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Faux Outrage

Literally the most important blog in the universe since 2010.

Ain’t technology (and awkward folksy speech) grand?

Every so often, in the midst of an all-to-common daydream (the one where I am doing the opposite of whatever I am actually doing), I am comforted by how wonderful it is to live in a time when most of my otherwise fatal — or at the very least, highly destructive — flaws are muted by the tangible result of a long line of expertly developed technologies.

For example, I can’t spell, but what I can do is press F7 and notice red squiggly lines beneath my unintentionally-though-irresponsibly-lettered words!  My sense of direction is as developed as my extra sensory perception, but I have no trouble following the soothing, robotic instructions from that not-quite-British lady’s voice on a GPS.  I’m a terrible hunter (probably?), but man, these modern food delivery systems really make eating really, really simple!

Technology: quite grand, indeed.

And yet, as the years go by, as technologists continue to technologize technologizingly, there are folks who wish to turn back the clock — to the extent that we still physically “turn back” clocks, which we don’t, because clocks are digital now.  We have somehow gotten to the point where the phrase “turn back the clock” has evolved into an example of the days-of-yore notion it references. It’s pretty incredible, actually: a saying that hearkens back to the past is completely outdated.  So, as a general rule of thumb, the next time you wish to accuse someone of being a Luddite (Ludditity?), do not fist-poundingly declare that they wish “to turn back the clock” unless you are trying to score some serious irony points.

I digress.

(Really.  It’s what I do.)

(Also, I do a lot of typing in parenthesis.)

Anyway, back to the intersection between food delivery systems and technology.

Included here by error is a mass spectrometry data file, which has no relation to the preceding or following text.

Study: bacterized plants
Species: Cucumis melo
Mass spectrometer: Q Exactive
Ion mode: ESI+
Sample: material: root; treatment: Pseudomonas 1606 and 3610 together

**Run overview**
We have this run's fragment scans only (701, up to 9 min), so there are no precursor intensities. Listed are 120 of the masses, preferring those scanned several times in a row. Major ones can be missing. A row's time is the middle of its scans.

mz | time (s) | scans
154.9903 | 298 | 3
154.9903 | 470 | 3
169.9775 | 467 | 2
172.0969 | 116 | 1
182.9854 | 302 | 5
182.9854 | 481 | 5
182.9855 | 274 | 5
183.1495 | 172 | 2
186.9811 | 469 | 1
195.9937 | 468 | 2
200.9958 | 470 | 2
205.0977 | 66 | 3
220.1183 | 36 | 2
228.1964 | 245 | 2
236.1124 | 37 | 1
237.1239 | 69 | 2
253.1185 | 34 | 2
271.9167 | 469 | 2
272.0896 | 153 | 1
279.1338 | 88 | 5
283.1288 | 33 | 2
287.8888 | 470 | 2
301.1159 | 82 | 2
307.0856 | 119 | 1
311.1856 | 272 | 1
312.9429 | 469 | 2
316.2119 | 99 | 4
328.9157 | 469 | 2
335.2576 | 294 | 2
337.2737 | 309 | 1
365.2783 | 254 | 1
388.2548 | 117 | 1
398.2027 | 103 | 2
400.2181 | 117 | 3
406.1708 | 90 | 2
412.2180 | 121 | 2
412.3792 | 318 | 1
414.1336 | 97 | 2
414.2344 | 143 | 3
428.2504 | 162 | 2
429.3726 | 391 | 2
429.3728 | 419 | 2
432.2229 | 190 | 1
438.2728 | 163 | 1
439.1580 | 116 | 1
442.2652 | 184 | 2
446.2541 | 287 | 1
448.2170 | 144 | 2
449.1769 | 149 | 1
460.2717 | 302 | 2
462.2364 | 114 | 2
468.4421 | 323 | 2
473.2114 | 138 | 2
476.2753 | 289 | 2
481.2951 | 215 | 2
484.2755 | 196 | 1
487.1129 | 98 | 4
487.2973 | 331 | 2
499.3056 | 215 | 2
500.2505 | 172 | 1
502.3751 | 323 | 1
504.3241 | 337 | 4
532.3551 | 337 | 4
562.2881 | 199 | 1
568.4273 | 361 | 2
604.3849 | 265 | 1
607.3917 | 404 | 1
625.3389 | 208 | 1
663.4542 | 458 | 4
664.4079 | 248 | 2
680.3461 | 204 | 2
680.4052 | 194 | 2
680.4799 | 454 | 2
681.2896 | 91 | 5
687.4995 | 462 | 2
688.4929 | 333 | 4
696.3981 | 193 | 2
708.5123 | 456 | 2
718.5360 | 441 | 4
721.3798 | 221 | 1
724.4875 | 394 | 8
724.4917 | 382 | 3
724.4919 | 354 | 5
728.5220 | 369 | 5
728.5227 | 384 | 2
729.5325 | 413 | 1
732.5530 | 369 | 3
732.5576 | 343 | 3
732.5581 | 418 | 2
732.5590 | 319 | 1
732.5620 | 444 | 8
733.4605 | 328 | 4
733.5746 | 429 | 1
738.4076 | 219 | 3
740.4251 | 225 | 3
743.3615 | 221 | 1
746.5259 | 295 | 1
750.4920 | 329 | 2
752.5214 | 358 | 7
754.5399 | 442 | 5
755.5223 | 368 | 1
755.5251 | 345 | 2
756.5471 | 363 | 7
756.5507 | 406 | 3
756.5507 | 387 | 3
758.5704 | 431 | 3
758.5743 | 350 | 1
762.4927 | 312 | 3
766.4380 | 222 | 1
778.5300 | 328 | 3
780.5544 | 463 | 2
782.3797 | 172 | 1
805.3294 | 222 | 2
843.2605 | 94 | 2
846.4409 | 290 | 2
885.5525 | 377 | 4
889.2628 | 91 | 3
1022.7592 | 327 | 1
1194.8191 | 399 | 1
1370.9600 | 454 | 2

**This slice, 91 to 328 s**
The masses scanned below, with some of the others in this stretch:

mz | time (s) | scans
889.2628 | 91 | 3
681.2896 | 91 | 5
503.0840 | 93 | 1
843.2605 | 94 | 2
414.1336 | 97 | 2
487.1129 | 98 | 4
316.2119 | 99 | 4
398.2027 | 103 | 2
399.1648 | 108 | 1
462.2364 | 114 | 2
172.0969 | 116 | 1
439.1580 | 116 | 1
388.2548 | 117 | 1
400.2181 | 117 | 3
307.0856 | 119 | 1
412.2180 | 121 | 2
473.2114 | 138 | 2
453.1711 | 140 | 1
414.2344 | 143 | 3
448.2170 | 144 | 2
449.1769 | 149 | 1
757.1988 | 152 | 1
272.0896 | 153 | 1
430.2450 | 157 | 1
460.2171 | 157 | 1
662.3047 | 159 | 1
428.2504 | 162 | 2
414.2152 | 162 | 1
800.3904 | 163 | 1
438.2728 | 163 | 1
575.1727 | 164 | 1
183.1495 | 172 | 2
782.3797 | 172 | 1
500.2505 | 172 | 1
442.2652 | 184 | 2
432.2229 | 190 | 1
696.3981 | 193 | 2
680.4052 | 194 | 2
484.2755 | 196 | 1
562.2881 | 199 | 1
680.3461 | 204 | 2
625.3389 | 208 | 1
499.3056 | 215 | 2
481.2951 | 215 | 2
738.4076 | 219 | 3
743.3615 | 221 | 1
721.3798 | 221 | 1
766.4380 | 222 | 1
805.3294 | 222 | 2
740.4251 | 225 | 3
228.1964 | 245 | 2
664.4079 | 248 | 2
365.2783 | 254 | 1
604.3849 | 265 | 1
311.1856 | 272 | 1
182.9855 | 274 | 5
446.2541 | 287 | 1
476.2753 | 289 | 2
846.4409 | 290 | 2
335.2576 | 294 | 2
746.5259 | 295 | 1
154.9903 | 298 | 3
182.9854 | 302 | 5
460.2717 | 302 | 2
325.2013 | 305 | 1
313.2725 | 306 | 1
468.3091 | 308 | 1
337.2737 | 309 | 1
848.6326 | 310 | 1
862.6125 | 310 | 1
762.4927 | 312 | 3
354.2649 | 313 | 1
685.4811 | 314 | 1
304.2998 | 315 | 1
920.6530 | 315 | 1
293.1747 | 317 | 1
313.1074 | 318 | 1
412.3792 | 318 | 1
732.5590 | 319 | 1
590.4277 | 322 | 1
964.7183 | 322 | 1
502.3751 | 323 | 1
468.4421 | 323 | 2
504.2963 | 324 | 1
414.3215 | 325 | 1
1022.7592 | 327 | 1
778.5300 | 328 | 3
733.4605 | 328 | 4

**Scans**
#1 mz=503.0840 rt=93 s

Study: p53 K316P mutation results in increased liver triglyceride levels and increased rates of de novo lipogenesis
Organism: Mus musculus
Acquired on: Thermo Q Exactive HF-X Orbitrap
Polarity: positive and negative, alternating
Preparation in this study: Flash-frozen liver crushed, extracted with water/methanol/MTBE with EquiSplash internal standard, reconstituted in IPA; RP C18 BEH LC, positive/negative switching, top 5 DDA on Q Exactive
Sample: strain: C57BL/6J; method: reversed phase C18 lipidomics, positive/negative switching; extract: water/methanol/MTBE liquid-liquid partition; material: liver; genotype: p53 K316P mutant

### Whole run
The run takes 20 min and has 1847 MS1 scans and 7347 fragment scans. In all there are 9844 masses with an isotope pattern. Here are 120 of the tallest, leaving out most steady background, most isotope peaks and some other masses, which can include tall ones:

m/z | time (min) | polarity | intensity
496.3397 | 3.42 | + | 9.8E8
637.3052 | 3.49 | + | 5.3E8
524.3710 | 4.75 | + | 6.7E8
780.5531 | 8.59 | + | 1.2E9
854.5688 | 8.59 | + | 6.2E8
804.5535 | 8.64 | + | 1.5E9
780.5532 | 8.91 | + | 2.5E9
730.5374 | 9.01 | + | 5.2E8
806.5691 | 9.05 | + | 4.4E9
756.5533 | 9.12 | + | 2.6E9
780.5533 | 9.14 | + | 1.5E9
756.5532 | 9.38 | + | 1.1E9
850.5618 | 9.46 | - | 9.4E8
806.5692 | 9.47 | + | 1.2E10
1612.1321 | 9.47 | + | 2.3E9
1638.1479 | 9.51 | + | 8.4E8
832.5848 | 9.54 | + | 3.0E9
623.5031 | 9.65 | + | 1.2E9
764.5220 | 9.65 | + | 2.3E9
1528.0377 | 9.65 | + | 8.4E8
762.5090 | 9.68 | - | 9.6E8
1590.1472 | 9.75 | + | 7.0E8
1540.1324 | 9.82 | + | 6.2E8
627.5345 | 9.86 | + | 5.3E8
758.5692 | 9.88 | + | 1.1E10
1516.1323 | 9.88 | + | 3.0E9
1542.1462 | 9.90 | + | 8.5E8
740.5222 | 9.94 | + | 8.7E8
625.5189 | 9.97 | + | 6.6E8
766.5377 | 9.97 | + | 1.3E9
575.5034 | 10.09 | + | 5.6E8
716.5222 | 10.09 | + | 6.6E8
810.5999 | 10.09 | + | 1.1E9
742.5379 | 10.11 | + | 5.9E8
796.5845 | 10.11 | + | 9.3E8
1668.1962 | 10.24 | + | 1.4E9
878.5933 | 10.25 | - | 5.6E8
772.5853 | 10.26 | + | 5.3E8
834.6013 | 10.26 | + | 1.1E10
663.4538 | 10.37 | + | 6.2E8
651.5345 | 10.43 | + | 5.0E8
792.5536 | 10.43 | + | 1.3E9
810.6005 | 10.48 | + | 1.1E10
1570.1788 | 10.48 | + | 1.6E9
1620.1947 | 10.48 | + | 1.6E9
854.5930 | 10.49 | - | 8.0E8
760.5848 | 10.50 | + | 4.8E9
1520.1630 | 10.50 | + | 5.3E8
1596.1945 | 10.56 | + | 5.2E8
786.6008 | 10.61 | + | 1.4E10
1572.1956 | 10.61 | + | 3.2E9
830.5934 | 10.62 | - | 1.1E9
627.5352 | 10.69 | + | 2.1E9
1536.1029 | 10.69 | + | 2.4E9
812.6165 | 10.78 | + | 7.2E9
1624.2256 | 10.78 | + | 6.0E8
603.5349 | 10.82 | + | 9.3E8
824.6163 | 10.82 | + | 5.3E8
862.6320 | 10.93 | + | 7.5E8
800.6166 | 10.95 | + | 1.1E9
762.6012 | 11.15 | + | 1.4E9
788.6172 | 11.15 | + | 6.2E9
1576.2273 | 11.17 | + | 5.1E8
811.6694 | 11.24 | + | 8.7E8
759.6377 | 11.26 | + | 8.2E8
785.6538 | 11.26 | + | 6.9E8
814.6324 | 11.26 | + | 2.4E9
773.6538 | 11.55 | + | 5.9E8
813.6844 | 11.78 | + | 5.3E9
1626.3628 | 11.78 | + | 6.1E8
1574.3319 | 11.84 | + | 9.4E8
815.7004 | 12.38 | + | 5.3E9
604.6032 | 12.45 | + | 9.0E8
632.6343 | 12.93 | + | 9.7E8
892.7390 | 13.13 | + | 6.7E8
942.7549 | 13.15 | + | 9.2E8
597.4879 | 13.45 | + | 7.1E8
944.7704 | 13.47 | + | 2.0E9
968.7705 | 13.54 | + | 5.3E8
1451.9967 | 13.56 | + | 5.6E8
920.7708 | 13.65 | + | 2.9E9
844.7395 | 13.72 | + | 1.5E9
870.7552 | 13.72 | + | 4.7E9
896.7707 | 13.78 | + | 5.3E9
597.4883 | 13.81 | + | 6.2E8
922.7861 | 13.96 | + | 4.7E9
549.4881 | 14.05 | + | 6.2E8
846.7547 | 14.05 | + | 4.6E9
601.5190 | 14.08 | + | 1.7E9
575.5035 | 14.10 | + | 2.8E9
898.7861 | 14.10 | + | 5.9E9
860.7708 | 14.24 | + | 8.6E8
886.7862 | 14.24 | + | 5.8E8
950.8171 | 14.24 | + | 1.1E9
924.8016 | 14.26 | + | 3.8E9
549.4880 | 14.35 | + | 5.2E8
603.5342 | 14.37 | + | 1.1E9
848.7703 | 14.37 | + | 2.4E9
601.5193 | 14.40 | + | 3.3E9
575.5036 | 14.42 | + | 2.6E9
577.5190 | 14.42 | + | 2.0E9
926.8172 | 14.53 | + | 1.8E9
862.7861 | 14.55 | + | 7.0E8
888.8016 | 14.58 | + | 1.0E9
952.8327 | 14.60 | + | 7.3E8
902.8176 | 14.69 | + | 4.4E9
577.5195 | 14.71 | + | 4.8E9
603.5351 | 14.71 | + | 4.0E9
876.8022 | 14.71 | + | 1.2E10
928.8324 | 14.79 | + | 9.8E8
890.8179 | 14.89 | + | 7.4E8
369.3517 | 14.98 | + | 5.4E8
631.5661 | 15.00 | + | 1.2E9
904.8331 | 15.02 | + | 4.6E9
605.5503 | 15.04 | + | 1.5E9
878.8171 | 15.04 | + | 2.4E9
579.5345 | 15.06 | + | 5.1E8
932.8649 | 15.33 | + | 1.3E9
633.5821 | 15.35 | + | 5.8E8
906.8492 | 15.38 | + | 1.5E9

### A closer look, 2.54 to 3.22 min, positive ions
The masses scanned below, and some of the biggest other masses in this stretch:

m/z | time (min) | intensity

I don’t think it’s hyperbole to suggest that the development of food preservation technologies radically changed the course of human history.  By storing and modifying foods in such a way as to increase their shelf-life, people were able to apportion time otherwise spent on fresh food prep for, well, pretty much anything else.  And that was a good thing, except when that “anything else” time was used for causing destruction and general mayhem.  Food preservation led to reduction of illness (though an increase in slicing-your-hand-open-on-jagged-can), extended life expectancy, and enabled complex communities to form by centralizing food production, which allowed people to focus on developing other socially useful skills (like clock-making!).

Preservatives changed the world!  For the better!

And yet, today, “preservative” is a bad word.  Preservatives are not to be trusted, consumed, or ever even purchased in the first place.  We are now inundated with reports that they will make you sick, ruin your local community, and even kill you in the long term!  In other words, the opposite of the actual history of food preservation.

Of course, there are good reasons for buying preservative-free food when preservation is not at the top of your list of concerns, but let’s cut these world-changers some slack.

So please, when you’re standing in line so you can pay twice as much for bread that will last 15% as long, just know that one of the primary reasons you’re able to make the choice to live a highbrow, organic lifestyle is due to the trail blazed by those pesky, icky preservatives you’re paying so much to avoid.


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